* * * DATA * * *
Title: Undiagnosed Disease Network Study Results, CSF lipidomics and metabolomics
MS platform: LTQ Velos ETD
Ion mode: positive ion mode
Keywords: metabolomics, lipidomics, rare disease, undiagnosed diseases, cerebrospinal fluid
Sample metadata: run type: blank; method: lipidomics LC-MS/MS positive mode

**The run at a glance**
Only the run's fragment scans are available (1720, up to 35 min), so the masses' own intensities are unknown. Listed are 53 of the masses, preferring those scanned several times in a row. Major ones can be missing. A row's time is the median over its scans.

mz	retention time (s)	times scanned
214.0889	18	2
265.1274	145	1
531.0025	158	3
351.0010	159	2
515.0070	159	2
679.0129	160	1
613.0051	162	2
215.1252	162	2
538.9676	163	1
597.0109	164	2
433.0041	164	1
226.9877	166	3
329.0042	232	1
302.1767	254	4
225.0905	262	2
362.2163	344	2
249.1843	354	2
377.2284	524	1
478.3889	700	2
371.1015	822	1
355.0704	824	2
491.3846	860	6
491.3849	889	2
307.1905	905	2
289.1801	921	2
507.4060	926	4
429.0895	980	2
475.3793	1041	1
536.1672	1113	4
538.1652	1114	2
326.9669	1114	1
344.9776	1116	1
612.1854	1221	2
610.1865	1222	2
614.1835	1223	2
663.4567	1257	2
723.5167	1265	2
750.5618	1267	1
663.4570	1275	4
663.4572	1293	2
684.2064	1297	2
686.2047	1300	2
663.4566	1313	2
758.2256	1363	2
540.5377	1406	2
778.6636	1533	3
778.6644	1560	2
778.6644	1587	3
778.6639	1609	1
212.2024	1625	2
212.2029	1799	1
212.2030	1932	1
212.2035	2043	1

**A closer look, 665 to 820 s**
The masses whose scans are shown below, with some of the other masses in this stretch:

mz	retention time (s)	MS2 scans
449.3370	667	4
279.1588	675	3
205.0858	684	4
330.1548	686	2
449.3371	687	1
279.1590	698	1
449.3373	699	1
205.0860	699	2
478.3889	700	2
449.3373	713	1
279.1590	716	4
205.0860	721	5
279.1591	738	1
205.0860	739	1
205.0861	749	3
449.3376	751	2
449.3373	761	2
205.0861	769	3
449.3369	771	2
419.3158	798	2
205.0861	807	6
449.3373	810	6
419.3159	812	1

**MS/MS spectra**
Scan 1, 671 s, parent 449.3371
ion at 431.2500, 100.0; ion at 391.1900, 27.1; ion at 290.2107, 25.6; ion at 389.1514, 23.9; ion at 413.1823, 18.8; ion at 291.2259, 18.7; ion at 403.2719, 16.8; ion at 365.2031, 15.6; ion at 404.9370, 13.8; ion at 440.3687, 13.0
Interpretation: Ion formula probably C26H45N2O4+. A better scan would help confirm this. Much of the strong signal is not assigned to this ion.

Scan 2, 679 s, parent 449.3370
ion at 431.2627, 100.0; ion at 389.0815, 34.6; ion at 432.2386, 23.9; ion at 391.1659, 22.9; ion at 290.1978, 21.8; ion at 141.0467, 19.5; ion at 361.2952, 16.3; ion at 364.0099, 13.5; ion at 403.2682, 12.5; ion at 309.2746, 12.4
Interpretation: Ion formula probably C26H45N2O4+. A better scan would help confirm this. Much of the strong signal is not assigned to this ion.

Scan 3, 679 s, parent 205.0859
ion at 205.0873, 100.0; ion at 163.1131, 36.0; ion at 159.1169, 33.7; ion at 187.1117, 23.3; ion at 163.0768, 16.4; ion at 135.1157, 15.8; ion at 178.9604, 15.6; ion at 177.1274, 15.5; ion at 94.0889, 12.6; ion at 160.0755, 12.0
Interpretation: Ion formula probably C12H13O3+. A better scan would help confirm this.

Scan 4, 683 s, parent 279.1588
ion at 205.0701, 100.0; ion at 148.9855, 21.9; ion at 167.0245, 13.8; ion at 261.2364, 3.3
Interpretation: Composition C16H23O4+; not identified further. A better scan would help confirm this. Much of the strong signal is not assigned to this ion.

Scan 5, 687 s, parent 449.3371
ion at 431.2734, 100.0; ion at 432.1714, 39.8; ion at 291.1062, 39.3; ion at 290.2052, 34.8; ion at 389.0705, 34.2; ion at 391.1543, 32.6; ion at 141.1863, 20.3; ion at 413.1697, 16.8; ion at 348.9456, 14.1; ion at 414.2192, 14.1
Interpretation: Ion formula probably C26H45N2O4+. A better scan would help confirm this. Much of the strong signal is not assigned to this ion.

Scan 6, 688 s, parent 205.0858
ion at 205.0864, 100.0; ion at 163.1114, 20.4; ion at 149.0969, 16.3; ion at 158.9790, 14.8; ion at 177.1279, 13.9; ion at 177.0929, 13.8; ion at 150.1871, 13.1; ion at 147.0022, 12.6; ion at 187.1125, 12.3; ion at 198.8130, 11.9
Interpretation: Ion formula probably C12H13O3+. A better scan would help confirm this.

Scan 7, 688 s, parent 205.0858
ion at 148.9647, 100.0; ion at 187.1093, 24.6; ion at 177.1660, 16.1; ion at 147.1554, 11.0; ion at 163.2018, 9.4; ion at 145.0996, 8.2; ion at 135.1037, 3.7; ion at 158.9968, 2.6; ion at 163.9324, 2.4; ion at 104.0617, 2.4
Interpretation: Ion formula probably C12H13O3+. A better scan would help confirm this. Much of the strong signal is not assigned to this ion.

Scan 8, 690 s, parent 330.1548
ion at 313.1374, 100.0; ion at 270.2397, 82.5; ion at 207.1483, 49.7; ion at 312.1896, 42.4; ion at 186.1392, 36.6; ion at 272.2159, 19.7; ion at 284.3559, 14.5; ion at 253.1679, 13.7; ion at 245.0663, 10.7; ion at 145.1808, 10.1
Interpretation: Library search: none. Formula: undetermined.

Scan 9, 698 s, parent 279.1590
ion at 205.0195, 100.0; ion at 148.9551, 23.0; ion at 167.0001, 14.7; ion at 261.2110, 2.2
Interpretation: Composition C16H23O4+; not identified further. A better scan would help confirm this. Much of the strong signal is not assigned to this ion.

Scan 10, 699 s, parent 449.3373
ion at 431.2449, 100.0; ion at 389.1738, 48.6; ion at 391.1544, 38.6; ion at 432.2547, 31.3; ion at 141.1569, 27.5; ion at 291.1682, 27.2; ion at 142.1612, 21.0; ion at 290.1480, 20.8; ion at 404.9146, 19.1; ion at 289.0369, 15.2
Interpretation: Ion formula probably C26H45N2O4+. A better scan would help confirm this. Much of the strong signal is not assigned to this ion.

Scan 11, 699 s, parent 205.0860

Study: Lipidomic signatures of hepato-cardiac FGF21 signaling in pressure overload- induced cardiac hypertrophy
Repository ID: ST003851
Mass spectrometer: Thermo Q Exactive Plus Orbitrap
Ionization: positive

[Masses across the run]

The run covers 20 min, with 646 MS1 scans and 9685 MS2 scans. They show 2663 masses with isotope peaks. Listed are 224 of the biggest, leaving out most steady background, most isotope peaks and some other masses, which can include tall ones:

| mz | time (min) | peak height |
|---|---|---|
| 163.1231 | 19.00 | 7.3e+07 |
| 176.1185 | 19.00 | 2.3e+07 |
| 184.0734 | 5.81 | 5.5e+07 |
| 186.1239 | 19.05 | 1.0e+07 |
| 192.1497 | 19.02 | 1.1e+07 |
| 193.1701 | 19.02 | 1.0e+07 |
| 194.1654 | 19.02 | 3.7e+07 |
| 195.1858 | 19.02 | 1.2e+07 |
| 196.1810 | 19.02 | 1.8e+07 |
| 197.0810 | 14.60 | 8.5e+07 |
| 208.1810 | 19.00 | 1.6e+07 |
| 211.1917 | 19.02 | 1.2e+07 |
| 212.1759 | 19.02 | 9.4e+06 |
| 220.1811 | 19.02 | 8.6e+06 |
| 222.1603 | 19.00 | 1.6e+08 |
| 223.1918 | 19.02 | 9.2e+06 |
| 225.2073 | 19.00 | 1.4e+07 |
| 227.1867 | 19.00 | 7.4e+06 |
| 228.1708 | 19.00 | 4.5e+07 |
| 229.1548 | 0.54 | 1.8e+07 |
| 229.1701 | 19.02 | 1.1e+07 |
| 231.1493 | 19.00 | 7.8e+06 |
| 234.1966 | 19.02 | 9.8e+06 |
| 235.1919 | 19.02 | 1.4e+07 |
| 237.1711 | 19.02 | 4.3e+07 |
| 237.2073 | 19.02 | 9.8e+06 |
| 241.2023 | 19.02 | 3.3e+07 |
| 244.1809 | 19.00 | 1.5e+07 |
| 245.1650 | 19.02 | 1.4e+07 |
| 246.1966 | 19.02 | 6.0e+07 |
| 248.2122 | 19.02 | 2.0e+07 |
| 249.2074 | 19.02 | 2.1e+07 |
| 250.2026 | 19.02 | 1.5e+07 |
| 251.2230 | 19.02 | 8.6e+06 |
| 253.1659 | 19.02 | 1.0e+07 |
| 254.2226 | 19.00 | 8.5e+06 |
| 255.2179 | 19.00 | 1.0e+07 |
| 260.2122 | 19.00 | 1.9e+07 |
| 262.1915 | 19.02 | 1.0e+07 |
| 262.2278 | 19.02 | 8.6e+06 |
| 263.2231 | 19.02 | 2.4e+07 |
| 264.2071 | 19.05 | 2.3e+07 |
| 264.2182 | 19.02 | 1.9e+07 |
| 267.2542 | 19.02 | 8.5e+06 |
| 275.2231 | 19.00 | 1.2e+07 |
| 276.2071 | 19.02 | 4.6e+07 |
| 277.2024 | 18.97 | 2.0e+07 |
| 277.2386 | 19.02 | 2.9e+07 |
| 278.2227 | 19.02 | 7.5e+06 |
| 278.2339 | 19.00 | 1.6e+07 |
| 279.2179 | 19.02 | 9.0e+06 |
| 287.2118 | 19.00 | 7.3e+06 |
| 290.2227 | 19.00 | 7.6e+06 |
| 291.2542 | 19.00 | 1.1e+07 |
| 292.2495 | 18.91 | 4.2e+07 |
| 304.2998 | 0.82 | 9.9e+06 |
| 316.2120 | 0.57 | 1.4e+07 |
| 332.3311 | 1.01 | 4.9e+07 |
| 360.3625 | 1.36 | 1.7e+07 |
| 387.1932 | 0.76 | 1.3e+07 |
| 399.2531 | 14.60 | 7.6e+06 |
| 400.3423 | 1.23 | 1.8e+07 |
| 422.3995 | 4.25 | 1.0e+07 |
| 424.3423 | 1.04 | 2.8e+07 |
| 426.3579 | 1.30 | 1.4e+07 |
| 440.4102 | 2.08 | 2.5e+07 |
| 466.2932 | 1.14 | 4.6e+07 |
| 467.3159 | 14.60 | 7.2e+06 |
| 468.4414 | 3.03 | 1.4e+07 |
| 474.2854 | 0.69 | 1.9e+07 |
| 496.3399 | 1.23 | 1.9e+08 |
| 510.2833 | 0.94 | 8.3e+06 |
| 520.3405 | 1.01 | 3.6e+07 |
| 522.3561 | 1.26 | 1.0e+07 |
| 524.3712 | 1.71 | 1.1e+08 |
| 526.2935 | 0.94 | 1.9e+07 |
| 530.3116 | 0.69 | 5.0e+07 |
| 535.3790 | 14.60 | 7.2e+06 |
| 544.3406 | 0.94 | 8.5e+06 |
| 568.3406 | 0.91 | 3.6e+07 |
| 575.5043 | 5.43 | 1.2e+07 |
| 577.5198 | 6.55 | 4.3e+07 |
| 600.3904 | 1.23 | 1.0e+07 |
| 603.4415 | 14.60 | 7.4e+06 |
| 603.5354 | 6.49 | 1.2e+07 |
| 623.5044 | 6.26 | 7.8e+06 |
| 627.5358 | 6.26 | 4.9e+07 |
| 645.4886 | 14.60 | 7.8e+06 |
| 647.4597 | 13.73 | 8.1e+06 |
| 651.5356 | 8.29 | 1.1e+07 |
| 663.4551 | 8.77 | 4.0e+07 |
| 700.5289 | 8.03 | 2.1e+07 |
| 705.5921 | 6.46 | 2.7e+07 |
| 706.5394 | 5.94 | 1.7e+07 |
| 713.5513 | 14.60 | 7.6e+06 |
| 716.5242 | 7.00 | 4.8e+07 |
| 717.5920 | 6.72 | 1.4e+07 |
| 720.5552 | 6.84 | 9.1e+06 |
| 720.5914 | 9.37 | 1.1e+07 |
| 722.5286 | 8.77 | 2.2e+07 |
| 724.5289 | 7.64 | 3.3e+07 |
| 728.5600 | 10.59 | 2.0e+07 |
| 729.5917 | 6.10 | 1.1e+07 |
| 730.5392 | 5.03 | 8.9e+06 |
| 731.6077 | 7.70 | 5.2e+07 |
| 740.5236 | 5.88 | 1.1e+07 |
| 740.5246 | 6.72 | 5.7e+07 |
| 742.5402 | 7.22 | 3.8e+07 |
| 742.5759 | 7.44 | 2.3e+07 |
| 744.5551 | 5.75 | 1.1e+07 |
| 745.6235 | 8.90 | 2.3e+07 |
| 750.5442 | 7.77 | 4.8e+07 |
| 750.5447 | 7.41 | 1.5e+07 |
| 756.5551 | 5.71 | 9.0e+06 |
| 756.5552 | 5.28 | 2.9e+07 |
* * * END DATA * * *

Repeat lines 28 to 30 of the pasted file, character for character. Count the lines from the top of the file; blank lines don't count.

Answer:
371.1015	822	1
355.0704	824	2
491.3846	860	6